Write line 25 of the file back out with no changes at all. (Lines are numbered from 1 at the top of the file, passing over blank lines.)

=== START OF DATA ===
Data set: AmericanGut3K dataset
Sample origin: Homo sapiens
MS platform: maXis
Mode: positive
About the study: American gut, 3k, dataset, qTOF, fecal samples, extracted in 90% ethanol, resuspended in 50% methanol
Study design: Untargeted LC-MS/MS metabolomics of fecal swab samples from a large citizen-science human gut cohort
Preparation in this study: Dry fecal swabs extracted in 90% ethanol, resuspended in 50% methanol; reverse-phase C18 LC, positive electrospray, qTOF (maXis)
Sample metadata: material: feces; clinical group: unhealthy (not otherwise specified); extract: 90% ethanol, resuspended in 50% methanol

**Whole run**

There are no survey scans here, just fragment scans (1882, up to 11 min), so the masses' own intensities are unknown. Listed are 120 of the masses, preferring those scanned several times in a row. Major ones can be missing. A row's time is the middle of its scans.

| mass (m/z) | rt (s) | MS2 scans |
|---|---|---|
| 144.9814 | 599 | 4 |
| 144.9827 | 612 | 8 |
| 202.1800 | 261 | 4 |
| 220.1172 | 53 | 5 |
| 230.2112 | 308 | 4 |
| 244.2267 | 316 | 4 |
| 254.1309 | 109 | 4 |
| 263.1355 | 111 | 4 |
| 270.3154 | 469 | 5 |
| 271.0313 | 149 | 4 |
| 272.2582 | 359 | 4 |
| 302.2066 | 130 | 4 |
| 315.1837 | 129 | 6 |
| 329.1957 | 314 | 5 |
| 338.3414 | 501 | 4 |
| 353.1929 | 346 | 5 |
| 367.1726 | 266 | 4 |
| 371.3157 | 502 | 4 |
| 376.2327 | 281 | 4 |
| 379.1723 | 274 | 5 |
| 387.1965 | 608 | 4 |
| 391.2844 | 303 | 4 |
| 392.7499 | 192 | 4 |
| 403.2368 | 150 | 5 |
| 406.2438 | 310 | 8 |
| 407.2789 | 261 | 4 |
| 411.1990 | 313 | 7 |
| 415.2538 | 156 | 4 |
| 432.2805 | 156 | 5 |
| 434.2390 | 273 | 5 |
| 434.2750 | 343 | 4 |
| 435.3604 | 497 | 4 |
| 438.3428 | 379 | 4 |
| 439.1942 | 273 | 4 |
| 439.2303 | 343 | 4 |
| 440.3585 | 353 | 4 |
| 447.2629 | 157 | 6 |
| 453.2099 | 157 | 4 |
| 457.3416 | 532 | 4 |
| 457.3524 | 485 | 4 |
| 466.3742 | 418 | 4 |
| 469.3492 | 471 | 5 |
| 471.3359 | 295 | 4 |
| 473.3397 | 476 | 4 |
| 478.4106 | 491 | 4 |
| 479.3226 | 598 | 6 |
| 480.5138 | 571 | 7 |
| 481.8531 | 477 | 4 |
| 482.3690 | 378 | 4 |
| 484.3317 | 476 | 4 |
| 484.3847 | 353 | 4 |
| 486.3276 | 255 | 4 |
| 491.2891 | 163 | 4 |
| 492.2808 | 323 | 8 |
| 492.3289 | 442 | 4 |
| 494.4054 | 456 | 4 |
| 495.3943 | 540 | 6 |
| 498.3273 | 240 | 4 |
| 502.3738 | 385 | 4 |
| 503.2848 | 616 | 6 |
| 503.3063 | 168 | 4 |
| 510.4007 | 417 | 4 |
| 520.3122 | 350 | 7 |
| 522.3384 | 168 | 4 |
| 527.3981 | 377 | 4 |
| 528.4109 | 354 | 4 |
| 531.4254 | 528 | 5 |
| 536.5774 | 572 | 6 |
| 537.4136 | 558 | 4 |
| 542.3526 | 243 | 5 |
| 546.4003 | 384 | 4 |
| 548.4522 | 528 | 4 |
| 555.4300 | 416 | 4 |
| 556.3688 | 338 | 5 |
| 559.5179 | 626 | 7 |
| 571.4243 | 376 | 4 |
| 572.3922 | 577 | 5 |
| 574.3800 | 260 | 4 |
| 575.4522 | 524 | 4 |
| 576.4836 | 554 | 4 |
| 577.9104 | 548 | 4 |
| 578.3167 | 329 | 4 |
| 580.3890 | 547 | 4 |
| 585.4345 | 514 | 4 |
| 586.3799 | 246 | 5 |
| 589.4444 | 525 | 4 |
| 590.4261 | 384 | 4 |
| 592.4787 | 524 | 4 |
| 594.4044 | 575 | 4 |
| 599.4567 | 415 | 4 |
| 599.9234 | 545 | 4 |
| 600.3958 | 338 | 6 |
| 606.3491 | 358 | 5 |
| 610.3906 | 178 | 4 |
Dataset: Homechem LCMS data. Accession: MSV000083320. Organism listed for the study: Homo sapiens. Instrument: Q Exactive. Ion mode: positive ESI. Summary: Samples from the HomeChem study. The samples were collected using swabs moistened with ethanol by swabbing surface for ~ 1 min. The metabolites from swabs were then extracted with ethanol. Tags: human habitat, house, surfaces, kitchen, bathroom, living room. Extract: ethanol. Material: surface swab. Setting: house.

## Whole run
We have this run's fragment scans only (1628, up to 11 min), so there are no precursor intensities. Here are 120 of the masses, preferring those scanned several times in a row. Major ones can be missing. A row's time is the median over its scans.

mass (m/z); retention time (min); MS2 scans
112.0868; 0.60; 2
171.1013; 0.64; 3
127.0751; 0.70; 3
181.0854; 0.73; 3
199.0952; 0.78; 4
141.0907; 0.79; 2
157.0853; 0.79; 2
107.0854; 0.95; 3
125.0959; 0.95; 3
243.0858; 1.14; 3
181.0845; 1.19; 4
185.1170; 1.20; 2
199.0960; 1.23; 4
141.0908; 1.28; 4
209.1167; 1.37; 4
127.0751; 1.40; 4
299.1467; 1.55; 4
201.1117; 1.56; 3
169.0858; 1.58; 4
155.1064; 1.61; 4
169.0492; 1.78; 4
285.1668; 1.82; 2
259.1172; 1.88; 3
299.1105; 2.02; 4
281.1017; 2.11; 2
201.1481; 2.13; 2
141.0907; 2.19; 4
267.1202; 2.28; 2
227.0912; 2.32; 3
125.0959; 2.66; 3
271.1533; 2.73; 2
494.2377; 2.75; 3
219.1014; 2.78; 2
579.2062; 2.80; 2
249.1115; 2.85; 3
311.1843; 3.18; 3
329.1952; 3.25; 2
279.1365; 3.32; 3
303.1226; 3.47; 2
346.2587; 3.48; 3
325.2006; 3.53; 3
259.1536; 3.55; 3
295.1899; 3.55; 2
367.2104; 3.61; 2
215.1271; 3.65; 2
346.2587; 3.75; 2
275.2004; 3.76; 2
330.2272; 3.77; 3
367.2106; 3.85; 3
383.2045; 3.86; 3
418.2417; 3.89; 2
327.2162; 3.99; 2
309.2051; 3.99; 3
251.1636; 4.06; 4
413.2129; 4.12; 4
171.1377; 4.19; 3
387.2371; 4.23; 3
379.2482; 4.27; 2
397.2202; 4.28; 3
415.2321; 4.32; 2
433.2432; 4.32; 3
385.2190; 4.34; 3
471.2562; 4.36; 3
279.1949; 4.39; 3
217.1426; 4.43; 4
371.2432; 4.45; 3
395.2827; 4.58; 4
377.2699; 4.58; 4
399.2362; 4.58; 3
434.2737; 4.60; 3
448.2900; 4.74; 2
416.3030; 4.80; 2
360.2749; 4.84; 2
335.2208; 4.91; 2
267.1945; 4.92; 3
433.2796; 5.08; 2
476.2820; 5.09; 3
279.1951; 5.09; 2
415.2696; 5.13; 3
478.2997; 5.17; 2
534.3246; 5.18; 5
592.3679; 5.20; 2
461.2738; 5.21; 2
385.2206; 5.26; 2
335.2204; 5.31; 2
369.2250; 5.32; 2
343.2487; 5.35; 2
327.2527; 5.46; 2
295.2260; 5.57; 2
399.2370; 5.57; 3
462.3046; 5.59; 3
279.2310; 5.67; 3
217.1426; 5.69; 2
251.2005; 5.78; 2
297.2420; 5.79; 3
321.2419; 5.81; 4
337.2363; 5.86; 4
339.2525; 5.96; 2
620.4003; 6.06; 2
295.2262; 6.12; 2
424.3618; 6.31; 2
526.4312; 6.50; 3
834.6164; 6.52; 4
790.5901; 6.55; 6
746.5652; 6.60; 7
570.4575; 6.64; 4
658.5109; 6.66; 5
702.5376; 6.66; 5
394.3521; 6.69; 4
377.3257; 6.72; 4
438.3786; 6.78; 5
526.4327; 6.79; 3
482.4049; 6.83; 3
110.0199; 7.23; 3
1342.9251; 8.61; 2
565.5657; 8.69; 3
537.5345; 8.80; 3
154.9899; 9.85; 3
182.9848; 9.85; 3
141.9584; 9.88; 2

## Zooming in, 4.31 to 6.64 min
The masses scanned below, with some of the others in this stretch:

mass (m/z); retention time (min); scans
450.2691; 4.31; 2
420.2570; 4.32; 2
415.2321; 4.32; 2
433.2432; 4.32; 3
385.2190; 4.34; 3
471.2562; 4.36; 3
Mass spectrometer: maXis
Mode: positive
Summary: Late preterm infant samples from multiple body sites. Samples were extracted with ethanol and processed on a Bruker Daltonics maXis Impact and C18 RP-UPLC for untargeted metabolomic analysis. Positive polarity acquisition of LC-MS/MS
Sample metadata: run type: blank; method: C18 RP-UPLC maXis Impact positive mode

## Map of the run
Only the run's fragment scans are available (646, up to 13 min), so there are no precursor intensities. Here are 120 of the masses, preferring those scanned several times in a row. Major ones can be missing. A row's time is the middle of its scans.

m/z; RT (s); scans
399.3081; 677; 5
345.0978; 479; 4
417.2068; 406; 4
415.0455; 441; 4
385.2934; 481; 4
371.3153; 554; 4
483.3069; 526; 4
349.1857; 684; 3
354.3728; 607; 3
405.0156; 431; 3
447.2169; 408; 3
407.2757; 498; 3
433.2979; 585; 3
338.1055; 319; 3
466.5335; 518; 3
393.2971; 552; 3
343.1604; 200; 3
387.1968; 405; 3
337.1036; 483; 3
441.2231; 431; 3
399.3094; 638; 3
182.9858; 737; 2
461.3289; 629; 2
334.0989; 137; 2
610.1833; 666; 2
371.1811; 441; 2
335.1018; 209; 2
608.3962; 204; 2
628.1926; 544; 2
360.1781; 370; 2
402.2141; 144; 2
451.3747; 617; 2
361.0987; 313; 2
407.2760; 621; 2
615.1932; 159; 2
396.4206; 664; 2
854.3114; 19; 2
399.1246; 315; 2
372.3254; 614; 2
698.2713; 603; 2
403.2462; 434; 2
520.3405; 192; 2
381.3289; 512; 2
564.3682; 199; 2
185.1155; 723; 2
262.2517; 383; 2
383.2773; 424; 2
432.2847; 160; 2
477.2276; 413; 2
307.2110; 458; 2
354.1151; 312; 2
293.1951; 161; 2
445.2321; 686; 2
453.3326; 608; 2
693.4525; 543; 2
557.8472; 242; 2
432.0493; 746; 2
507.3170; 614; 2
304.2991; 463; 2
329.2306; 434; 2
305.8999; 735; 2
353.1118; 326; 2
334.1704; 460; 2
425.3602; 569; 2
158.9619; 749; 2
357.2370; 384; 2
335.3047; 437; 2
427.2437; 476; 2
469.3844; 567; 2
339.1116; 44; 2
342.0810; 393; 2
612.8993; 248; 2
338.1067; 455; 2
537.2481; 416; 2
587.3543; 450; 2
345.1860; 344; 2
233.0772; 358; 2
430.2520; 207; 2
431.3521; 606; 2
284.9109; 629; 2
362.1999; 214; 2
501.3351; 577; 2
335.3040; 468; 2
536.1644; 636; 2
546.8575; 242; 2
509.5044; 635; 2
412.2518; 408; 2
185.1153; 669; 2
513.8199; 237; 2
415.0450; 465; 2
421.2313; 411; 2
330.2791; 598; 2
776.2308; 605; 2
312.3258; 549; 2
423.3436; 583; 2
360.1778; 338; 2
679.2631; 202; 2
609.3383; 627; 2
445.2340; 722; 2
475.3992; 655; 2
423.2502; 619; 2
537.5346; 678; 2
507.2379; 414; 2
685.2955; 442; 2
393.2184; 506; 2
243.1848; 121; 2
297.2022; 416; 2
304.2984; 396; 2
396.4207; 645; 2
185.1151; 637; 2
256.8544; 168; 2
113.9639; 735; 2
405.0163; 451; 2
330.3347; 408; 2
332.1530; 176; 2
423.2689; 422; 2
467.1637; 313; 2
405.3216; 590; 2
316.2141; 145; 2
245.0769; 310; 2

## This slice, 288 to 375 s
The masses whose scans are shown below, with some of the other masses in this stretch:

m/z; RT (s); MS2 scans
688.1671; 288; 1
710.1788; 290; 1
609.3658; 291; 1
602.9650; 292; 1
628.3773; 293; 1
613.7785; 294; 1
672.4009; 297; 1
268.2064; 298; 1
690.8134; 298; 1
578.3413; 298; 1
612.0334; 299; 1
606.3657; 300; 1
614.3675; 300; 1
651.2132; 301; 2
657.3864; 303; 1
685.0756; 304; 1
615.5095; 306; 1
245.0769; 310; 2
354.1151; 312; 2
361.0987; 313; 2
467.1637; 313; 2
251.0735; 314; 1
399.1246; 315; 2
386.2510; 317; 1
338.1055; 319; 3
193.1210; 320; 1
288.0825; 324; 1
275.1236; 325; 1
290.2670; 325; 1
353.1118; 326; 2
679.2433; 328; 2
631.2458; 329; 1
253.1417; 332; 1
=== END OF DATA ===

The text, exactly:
| 315.1837 | 129 | 6 |